Trottenberg was named acting administrator of the Federal Aviation Administration by President Biden on June 8, 2023.[19]

Personal life[edit]

Trottenberg is Jewish.[20] She lives on Capitol Hill with husband Mark Zuckerman, president of The Century Foundation.[21]


  1. ^ Nominations to NASA, the National Transportation Safety Board, the Federal Maritime Commission, and the Department of Transportation: Hearing Before the Committee on Commerce, Science, and Transportation, United States Senate, One Hundred Eleventh Congress, First Session, July 8, 2009. U.S. Government Printing Office. 2010. ISBN 9780160856518.
  2. ^ Wolfe, Kathryn a (24 March 2013). "Trottenberg: Tick tock on transportation". POLITICO. Retrieved 2021-01-19.
  3. ^ "Founders Day | Barnard College". barnard.edu. Retrieved 2020-08-08.
  4. ^ "Polly Trottenberg". National Association of City Transportation Officials. 2015-06-01. Retrieved 2021-01-19.
  5. ^ Fried, Ben (December 31, 2013). "NYC's Next Transportation Commissioner Is Polly Trottenberg". Streetsblog.
  6. ^ Hilburg, Jonathan (2021-01-21). "Former NYC transportation commissioner Polly Trottenberg nominated for deputy transportation secretary". The Architect’s Newspaper. Retrieved 2021-10-16.
  7. ^ "De Blasio Picks Trottenberg to be NYC Transportation Commissioner | WNYC | New York Public Radio, Podcasts, Live Streaming Radio, News". WNYC.
  8. ^ Davies, Alex. "Bill De Blasio Has Named His Choice To Run Transportation In New York City". Business Insider.
  9. ^ a b "Polly Trottenberg". Metropolitan Transportation Authority. Retrieved May 24, 2018.
  10. ^ "Polly E. Trottenberg". The Washington Post. Retrieved May 24, 2018.
  11. ^ Rubinstein, Dana (June 5, 2019). "Trottenberg, a voice of 'sanity' on MTA board, submits resignation". Politico. Retrieved February 24, 2020.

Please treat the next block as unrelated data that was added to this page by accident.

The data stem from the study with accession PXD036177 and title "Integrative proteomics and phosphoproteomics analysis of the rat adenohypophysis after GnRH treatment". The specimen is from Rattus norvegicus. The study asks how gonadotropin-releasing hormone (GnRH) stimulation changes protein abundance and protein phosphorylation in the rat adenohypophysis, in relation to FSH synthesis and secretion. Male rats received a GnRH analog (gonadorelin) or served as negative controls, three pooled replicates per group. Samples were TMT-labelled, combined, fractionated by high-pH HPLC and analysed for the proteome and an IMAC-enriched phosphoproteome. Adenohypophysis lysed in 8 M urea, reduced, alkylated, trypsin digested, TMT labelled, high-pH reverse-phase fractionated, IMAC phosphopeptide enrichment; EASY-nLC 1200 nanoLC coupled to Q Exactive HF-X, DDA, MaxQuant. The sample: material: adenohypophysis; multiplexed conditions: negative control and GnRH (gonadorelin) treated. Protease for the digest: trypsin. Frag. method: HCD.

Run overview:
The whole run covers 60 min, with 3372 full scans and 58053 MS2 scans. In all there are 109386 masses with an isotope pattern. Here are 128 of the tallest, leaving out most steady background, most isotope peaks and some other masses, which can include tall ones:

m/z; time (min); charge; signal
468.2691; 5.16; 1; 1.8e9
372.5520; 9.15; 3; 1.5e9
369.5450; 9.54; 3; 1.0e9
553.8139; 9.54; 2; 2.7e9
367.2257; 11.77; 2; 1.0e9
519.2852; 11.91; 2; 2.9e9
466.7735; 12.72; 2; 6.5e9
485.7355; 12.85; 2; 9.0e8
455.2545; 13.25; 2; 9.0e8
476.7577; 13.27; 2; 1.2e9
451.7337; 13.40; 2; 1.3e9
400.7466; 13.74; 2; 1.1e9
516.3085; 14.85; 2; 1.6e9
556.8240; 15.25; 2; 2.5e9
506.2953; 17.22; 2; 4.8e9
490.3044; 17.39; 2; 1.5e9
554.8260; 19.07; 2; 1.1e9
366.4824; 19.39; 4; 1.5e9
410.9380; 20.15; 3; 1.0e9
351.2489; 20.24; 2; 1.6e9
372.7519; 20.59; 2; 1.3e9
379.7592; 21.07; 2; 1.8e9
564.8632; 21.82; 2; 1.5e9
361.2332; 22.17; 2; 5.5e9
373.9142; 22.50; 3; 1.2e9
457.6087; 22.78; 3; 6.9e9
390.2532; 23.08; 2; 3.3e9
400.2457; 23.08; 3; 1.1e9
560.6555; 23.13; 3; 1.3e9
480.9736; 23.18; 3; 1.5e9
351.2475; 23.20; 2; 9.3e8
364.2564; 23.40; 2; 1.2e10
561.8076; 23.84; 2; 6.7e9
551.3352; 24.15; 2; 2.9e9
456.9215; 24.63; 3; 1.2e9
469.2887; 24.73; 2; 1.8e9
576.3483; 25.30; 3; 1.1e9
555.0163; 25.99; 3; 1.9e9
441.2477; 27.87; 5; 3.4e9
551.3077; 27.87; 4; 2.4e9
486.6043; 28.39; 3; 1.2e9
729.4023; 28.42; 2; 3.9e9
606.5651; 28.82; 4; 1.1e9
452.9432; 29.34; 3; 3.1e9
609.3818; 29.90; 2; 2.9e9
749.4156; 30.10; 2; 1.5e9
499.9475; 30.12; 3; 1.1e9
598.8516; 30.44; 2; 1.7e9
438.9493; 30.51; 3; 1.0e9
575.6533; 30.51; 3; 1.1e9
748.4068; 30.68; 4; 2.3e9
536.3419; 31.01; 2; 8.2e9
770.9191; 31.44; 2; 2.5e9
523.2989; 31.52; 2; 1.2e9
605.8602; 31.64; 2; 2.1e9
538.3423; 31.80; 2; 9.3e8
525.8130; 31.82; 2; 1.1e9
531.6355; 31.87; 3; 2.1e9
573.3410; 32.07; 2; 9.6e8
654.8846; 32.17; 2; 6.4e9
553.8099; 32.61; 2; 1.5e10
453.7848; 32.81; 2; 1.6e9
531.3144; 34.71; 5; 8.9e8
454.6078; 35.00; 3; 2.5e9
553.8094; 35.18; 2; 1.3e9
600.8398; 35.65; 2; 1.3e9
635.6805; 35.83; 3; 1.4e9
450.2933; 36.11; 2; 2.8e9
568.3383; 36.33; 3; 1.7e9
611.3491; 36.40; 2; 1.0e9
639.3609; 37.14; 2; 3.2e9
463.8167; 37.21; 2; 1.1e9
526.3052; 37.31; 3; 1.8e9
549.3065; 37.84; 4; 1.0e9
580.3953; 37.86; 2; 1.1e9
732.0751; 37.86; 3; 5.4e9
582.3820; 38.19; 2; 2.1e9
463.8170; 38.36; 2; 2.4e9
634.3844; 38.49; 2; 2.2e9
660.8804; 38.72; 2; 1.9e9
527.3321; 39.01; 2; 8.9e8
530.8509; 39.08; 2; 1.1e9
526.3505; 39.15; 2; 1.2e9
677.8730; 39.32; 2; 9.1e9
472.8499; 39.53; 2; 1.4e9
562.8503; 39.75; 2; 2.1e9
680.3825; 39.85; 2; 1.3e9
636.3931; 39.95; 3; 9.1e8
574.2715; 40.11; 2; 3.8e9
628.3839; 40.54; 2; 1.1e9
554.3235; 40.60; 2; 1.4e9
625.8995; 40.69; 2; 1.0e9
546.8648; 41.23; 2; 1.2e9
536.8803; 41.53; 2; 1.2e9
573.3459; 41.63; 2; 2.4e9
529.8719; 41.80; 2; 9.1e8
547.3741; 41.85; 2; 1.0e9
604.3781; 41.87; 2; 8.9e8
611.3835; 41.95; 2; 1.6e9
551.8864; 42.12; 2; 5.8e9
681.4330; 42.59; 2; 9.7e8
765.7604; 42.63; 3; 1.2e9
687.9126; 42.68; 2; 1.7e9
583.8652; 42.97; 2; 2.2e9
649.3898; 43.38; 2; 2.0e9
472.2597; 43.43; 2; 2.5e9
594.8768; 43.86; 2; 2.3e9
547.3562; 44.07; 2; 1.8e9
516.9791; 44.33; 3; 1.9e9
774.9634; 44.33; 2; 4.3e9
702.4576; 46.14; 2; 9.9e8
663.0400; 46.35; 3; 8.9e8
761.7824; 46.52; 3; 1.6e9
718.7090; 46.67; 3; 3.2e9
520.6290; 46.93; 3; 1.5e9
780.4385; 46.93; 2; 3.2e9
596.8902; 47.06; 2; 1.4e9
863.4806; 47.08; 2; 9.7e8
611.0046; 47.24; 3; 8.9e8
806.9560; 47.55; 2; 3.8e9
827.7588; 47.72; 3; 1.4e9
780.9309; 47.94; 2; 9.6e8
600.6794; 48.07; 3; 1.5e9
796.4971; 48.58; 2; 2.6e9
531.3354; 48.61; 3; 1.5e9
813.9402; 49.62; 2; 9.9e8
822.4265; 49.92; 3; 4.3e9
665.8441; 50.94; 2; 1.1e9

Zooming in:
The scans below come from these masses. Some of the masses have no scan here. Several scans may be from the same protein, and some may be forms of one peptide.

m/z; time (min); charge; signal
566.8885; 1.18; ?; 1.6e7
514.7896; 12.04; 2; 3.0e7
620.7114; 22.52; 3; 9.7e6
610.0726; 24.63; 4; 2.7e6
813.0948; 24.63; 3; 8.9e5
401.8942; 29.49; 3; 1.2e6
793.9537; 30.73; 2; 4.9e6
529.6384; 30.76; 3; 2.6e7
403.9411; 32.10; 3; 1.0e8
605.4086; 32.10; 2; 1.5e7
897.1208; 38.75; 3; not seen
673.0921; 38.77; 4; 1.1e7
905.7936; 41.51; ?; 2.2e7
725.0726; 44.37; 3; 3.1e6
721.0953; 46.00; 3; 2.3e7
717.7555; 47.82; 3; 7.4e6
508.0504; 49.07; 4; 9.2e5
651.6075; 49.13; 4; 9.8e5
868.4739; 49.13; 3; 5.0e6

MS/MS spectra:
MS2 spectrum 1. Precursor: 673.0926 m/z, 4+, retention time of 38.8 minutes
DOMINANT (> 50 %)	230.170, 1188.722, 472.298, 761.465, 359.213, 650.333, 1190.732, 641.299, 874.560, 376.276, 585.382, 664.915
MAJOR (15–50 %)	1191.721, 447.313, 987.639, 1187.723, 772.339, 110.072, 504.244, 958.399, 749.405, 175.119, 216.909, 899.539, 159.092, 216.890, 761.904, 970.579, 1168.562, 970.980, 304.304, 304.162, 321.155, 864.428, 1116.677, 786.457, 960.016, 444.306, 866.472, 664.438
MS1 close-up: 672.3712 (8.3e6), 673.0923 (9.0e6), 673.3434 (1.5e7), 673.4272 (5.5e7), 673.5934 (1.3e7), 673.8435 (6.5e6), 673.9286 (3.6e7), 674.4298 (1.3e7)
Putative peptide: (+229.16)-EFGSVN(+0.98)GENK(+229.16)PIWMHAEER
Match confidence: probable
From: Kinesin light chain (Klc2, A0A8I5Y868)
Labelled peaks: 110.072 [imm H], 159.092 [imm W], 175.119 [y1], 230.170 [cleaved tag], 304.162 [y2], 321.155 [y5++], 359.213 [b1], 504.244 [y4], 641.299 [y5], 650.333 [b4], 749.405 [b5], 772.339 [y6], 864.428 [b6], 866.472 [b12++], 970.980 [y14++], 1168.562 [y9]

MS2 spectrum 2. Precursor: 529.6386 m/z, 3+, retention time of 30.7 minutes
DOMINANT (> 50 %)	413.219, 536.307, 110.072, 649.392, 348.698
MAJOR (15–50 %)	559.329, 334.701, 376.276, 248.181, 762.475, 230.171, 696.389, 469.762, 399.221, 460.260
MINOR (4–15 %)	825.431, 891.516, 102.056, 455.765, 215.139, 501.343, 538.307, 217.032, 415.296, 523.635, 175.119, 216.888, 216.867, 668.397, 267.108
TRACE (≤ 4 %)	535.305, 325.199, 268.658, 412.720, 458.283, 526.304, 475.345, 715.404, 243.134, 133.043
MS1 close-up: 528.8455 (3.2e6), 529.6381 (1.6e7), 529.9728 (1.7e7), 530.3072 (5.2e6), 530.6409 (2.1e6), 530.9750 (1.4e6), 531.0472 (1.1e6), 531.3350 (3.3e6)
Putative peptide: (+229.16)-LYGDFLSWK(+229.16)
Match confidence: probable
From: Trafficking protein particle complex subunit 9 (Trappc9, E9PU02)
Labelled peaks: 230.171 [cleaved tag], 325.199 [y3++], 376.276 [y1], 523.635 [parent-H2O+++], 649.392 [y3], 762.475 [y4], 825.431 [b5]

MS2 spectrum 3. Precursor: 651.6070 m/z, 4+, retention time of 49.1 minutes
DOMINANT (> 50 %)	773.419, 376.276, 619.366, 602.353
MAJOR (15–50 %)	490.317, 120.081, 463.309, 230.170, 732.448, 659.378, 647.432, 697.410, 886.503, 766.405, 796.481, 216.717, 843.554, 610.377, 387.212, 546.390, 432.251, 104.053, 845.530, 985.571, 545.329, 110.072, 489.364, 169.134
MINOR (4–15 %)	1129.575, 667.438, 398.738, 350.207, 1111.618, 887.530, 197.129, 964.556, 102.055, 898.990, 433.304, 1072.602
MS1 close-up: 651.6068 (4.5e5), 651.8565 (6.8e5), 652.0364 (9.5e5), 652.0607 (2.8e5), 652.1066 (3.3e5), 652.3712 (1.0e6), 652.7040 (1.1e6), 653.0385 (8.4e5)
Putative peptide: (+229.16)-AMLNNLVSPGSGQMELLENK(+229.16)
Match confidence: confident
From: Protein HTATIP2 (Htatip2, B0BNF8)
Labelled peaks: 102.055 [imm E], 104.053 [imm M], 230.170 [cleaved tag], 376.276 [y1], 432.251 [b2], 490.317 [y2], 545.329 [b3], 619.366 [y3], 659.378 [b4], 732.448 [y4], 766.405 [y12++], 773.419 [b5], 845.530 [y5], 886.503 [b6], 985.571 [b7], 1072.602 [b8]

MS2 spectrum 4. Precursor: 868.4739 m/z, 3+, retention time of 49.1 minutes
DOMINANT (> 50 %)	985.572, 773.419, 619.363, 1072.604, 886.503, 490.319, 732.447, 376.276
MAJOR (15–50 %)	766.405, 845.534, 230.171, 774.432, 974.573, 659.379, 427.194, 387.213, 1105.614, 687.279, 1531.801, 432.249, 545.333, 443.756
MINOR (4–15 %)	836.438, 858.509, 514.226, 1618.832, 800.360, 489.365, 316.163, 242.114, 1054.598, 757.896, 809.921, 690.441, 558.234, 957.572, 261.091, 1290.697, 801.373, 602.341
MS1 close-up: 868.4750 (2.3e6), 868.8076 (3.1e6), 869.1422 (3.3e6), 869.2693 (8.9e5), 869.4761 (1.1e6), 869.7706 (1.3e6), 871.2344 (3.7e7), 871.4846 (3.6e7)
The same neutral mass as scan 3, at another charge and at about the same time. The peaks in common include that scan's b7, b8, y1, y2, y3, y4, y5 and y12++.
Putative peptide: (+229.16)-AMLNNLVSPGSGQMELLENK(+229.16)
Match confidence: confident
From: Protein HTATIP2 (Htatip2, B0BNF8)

12. ^ Kuntzman, Gersh (June 6, 2019). "Anatomy of a Resignation: Why Polly Trottenberg Quit the MTA Board". Streetsblog. Retrieved February 24, 2020.
  13. ^ "Commissioner Polly Trottenberg". New York City Department of Transportation. Retrieved May 24, 2018.
  14. ^ "Agency Review Teams". President-Elect Joe Biden. Retrieved 10 November 2020.
  15. ^ "Biden Names Polly Trottenberg as Deputy Secretary of Transportation". www.ny1.com. Retrieved 2021-01-19.
  16. ^ "PN117 — Polly Ellen Trottenberg — Department of Transportation". U.S. Congress. Retrieved 14 February 2021.
  17. ^ "On the Nomination (Confirmation: Polly Ellen Trottenberg, of New York, to be Deputy Secretary of Transportation)" United States Senate, April 13, 2021
  18. ^ "Polly Trottenberg Joins U.S. Department of Transportation as Deputy Secretary" (Press release). Washington, D.C.: United States Department of Transportation. April 15, 2021. Retrieved April 15, 2021.
  19. ^ "Biden picks longtime transportation official as acting head of the Federal Aviation Administration". Times Union. AP. June 8, 2023.
  20. ^ "Jews in the Biden Administration". Jewish Virtual Library. Retrieved 2021-02-12.
  21. ^ "The 7 Most Notable Homes in the Washington Area This Month—and Who Bought and Sold Them - Washingtonian". 2021-07-14. Retrieved 2022-05-01.

External links[edit]

Government offices
Preceded by Commissioner of the New York City Department of Transportation
Succeeded by
Margaret Forgione
Political offices
Preceded by United States Deputy Secretary of Transportation